and I feel (slightly) healed. Why? Humanity. Contron makes art out of misery, and that my Dear “Will It Ever” makes me hopeful. I know how it is to have loss. My mother died when I was seventeen; my father is only weeks or months away from leaving right now. There’s more, but I will spare you. My advice: find the humanity in everything. Oh, and listen to Contron here:

Good luck,

Rob Wilder


Dear Life,

This comes to you from the other side of the world. Why is that I always feel like I’m in the wrong place? And is where you are even relevant?

Why is it that I constantly make the wrong decisions? I keep
on shoving myself into situations that don’t seem to agree with me… I see
myself as a rather conscious individual: I take care of myself from a
nutritional point of view, I meditate, I walk/cycle every day, I do
Pilates, I practice gratitude… and I question my life regularly… maybe
a little too regularly.

Pre-2013, I had a nice little set-up in Brussels (Belgium), with a
part-time job at a law firm, doing the occasional translation job and a
small community of dear friends to help and support me. For the two years
prior to 2013, I was engaged in a long-distance relationship with someone I
met online, and who lives in London. After 2 years, I sort of pushed myself
into making “a decision” as to where this relationship was headed. I
decided to move to London, to be with him, dragging everything I own with
me (and later dragging it all back again). After barely 6 months in London
and many spanners thrown into the works, creating all-round bad vibes: “we”
weren’t really functioning, which led to me not really functioning as an
individual either (I seemed to be paralyzed on many levels). One evening,
after yet another horrendous altercation with our obnoxious down-stairs
neighbor, I felt like it was the straw that broke the camel’s back, stuffed
some clothes into a small suitcase, and left. I went back to Brussels,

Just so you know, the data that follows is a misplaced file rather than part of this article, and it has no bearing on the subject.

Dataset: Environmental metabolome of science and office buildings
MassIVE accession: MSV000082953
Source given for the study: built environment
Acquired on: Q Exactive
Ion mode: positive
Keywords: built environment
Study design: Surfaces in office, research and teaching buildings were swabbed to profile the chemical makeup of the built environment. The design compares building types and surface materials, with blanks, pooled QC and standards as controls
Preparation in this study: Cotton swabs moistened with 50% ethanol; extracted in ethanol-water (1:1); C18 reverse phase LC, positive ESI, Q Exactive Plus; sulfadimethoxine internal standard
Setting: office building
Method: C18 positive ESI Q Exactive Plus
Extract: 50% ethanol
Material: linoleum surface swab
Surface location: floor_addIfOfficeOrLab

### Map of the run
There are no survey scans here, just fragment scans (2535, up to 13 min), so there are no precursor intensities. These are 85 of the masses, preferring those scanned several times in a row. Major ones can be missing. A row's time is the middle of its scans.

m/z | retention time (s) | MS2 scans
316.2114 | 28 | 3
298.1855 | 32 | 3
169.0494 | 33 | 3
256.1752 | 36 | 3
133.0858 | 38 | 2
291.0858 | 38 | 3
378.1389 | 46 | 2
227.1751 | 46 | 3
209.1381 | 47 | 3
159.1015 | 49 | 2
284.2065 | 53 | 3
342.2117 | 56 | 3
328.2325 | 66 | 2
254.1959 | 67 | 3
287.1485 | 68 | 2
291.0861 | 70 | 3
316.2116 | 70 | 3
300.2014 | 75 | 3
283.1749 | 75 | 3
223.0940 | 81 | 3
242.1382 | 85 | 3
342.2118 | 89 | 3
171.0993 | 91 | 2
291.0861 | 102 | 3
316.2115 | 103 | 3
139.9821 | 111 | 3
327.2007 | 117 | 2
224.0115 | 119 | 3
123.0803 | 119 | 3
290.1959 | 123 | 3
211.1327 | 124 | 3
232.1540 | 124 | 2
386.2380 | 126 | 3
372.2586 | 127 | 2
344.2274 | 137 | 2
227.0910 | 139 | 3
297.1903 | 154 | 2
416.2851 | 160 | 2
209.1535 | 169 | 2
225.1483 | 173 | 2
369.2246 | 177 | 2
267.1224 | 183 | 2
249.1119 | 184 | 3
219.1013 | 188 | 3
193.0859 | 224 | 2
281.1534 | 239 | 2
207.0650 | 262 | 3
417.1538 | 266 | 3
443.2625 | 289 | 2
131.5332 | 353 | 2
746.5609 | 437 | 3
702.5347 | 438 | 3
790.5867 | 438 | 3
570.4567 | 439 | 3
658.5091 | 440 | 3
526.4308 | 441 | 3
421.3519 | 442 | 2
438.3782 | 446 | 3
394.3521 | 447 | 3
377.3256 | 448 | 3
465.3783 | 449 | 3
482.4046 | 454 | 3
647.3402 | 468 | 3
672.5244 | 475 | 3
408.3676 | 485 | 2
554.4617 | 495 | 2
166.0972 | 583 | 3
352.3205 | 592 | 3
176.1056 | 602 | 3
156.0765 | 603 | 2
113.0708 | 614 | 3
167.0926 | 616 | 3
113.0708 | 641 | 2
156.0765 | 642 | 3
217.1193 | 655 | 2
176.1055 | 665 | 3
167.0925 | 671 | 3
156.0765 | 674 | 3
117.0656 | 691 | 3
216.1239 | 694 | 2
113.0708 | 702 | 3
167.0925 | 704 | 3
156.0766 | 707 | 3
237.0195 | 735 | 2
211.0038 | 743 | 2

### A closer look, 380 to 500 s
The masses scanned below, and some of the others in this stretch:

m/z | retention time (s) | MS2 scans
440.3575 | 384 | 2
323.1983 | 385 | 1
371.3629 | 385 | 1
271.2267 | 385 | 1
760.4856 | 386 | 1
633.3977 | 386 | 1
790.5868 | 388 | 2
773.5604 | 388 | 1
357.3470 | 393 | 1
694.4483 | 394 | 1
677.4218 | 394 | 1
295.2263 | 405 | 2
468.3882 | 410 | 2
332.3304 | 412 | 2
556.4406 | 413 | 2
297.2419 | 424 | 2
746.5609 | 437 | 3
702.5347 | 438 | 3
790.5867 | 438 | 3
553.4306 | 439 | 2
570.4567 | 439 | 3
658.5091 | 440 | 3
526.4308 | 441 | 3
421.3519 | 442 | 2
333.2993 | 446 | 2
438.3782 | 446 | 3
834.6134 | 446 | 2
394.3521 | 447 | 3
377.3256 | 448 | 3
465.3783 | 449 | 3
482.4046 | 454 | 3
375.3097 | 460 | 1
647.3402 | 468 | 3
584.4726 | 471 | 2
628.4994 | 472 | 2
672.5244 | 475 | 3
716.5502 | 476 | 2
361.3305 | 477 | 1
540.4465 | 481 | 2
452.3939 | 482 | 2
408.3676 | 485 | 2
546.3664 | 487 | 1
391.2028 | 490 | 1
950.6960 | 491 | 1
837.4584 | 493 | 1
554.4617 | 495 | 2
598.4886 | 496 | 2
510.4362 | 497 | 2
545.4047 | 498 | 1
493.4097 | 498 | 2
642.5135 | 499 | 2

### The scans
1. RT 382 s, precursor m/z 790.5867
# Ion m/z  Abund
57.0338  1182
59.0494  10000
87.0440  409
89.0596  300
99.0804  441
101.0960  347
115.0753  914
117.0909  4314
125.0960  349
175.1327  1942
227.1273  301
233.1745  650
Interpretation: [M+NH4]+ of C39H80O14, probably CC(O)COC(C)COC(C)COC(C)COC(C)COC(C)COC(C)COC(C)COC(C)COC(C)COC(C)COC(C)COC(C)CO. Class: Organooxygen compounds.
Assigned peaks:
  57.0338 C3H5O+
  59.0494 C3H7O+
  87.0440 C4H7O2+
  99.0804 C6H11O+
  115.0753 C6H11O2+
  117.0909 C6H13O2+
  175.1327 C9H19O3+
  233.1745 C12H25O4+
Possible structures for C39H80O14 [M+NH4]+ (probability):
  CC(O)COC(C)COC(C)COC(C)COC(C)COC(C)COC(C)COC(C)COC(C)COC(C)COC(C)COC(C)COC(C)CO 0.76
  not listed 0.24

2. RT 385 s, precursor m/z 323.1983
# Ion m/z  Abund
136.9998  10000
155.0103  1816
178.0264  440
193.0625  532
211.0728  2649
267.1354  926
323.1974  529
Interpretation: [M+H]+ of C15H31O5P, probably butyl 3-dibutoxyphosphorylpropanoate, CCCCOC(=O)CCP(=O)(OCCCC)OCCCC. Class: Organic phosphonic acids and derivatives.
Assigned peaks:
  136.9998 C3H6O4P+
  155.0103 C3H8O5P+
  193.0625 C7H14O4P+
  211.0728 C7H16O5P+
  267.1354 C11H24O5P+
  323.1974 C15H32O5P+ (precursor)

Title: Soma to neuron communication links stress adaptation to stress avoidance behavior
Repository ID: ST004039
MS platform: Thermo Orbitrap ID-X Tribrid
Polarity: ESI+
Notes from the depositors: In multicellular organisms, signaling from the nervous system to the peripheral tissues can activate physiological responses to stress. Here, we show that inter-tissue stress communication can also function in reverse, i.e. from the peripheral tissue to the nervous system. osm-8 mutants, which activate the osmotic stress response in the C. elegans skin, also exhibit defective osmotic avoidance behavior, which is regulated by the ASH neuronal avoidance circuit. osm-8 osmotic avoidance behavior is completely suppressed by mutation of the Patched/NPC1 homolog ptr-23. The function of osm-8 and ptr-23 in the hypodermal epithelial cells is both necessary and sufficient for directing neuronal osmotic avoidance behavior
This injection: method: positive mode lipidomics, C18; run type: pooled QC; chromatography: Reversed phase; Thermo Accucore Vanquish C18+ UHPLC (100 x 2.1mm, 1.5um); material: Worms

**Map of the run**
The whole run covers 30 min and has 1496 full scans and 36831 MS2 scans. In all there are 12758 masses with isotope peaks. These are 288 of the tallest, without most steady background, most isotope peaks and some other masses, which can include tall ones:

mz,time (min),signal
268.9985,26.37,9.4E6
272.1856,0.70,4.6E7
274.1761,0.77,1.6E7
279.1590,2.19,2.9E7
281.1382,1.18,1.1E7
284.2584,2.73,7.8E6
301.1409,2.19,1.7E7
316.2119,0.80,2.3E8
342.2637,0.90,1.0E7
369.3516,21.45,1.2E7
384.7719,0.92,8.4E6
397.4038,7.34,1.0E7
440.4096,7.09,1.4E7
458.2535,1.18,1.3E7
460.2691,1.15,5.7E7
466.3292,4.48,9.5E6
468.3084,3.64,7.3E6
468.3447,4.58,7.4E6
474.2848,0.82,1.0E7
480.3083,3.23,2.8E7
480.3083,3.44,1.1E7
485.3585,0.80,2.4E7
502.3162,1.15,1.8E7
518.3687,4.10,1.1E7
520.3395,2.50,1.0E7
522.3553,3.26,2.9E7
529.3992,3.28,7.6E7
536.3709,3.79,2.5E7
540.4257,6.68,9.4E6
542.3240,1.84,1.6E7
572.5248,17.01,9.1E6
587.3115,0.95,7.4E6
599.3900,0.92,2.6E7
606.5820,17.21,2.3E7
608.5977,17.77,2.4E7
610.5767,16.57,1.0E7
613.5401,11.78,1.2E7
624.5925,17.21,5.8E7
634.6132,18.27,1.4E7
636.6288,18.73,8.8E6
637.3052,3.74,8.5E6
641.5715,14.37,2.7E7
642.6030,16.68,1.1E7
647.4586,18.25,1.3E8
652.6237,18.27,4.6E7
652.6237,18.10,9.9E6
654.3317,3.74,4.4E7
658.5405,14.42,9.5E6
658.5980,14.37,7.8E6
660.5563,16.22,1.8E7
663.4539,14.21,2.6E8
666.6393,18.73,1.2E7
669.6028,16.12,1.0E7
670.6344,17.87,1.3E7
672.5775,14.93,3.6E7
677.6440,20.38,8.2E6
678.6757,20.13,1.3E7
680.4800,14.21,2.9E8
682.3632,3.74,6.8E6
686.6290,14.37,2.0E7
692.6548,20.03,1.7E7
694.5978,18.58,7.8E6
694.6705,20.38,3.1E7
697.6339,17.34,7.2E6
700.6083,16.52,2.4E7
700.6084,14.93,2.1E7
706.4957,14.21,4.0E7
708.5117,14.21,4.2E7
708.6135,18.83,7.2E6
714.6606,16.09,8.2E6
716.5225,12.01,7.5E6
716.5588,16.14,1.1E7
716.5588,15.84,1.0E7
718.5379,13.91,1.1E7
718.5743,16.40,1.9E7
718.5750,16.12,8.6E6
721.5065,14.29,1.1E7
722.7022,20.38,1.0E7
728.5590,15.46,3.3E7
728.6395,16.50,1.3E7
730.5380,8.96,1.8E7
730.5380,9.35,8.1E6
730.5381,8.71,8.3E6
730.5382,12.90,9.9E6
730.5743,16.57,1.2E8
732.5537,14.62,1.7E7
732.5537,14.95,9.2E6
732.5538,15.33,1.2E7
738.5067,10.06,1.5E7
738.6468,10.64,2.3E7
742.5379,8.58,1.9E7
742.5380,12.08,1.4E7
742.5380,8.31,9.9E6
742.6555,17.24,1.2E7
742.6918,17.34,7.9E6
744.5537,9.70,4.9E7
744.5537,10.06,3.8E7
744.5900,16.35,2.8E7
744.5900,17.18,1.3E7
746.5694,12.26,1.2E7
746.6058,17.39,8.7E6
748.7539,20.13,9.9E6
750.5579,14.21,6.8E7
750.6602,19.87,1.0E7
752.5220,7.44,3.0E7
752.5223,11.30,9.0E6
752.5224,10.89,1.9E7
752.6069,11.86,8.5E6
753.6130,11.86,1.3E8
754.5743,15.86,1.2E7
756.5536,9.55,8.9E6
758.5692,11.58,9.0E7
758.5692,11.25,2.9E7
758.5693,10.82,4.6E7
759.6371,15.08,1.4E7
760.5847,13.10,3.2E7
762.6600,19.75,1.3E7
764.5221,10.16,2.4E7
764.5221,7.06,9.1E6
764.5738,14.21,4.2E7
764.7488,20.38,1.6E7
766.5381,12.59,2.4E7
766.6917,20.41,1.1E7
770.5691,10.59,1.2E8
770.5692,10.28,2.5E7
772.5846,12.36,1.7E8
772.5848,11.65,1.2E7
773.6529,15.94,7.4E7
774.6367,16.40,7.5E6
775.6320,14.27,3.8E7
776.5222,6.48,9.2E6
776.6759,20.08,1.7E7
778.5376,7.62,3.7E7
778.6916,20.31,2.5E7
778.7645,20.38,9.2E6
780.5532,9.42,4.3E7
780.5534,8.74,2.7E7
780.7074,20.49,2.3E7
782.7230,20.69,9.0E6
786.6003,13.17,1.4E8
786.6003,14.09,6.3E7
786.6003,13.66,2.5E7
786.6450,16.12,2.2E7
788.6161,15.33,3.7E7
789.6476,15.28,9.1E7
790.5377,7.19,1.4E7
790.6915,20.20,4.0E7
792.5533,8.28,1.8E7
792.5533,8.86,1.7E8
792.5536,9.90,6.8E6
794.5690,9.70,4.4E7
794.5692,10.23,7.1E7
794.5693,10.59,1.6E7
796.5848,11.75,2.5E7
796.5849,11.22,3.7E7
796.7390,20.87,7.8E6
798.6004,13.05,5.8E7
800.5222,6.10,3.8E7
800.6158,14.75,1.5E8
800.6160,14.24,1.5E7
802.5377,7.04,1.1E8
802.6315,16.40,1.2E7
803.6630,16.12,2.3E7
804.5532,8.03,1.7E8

where all of a sudden, job opportunities were falling into my lap. I was
couch-surfing but it was summer and I didn’t mind… I was being received
with open arms by my friends and I will eternally be grateful for this.
However, after about a month and a half of that, I decided to go back to
Ostend (a seaside town in Belgium, where I was born and grew up), to be
closer to my family while I decided what I was going to do…

In the end, I decided to stay in Ostend to be by the seaside, go for daily
walks along the seafront and the beach, etc. Idealizing the prospect of it,
no doubt…
I rented an apartment which is pretty spectacular (in a certain sense). I’m
on the 12th floor of a tall building, of which there are only 2 in the
city, so my view is amazing. It’s a small flat, so it’s easy to heat and
maintain, and thanks to my 2 floor-to-ceiling windows, it never feels
enclosed or claustrophobic. It seemed like a perfect set-up. On top of
that, the place is relatively affordable, despite the fact that I’m
surviving on unemployment benefits. Anyway, the plan was to find a
part-time job and try to find translation work, which I’ve always done on a
free-lance basis… you know, trying to find a workable solution to make
ends meet and not get bogged down in a job that would suck the life out of

(Oh dear, this is going to end being a novella… I apologize sincerely…)

The above is a seriously abridged version of my background. It doesn’t
mention that I’ve been doing this my entire life… My trajectory to date
(25 years) has been as follows: Ostend – Brussels – London – Brussels –
Chicago – Brussels – London – Brussels – Ostend.
Yes, unsettled might be the right choice of word!!

To get to the point… I have been in Ostend for 3.5 months now and I’m
feeling defeated, completely out of whack. There is no work in this small
town! Unless, you are willing to work retail or do cleaning jobs. Not that
I look down on those… not in the slightest! I just know that it would
cause me to slide into a deep depression again. I need to have work that is
worthwhile and has added value…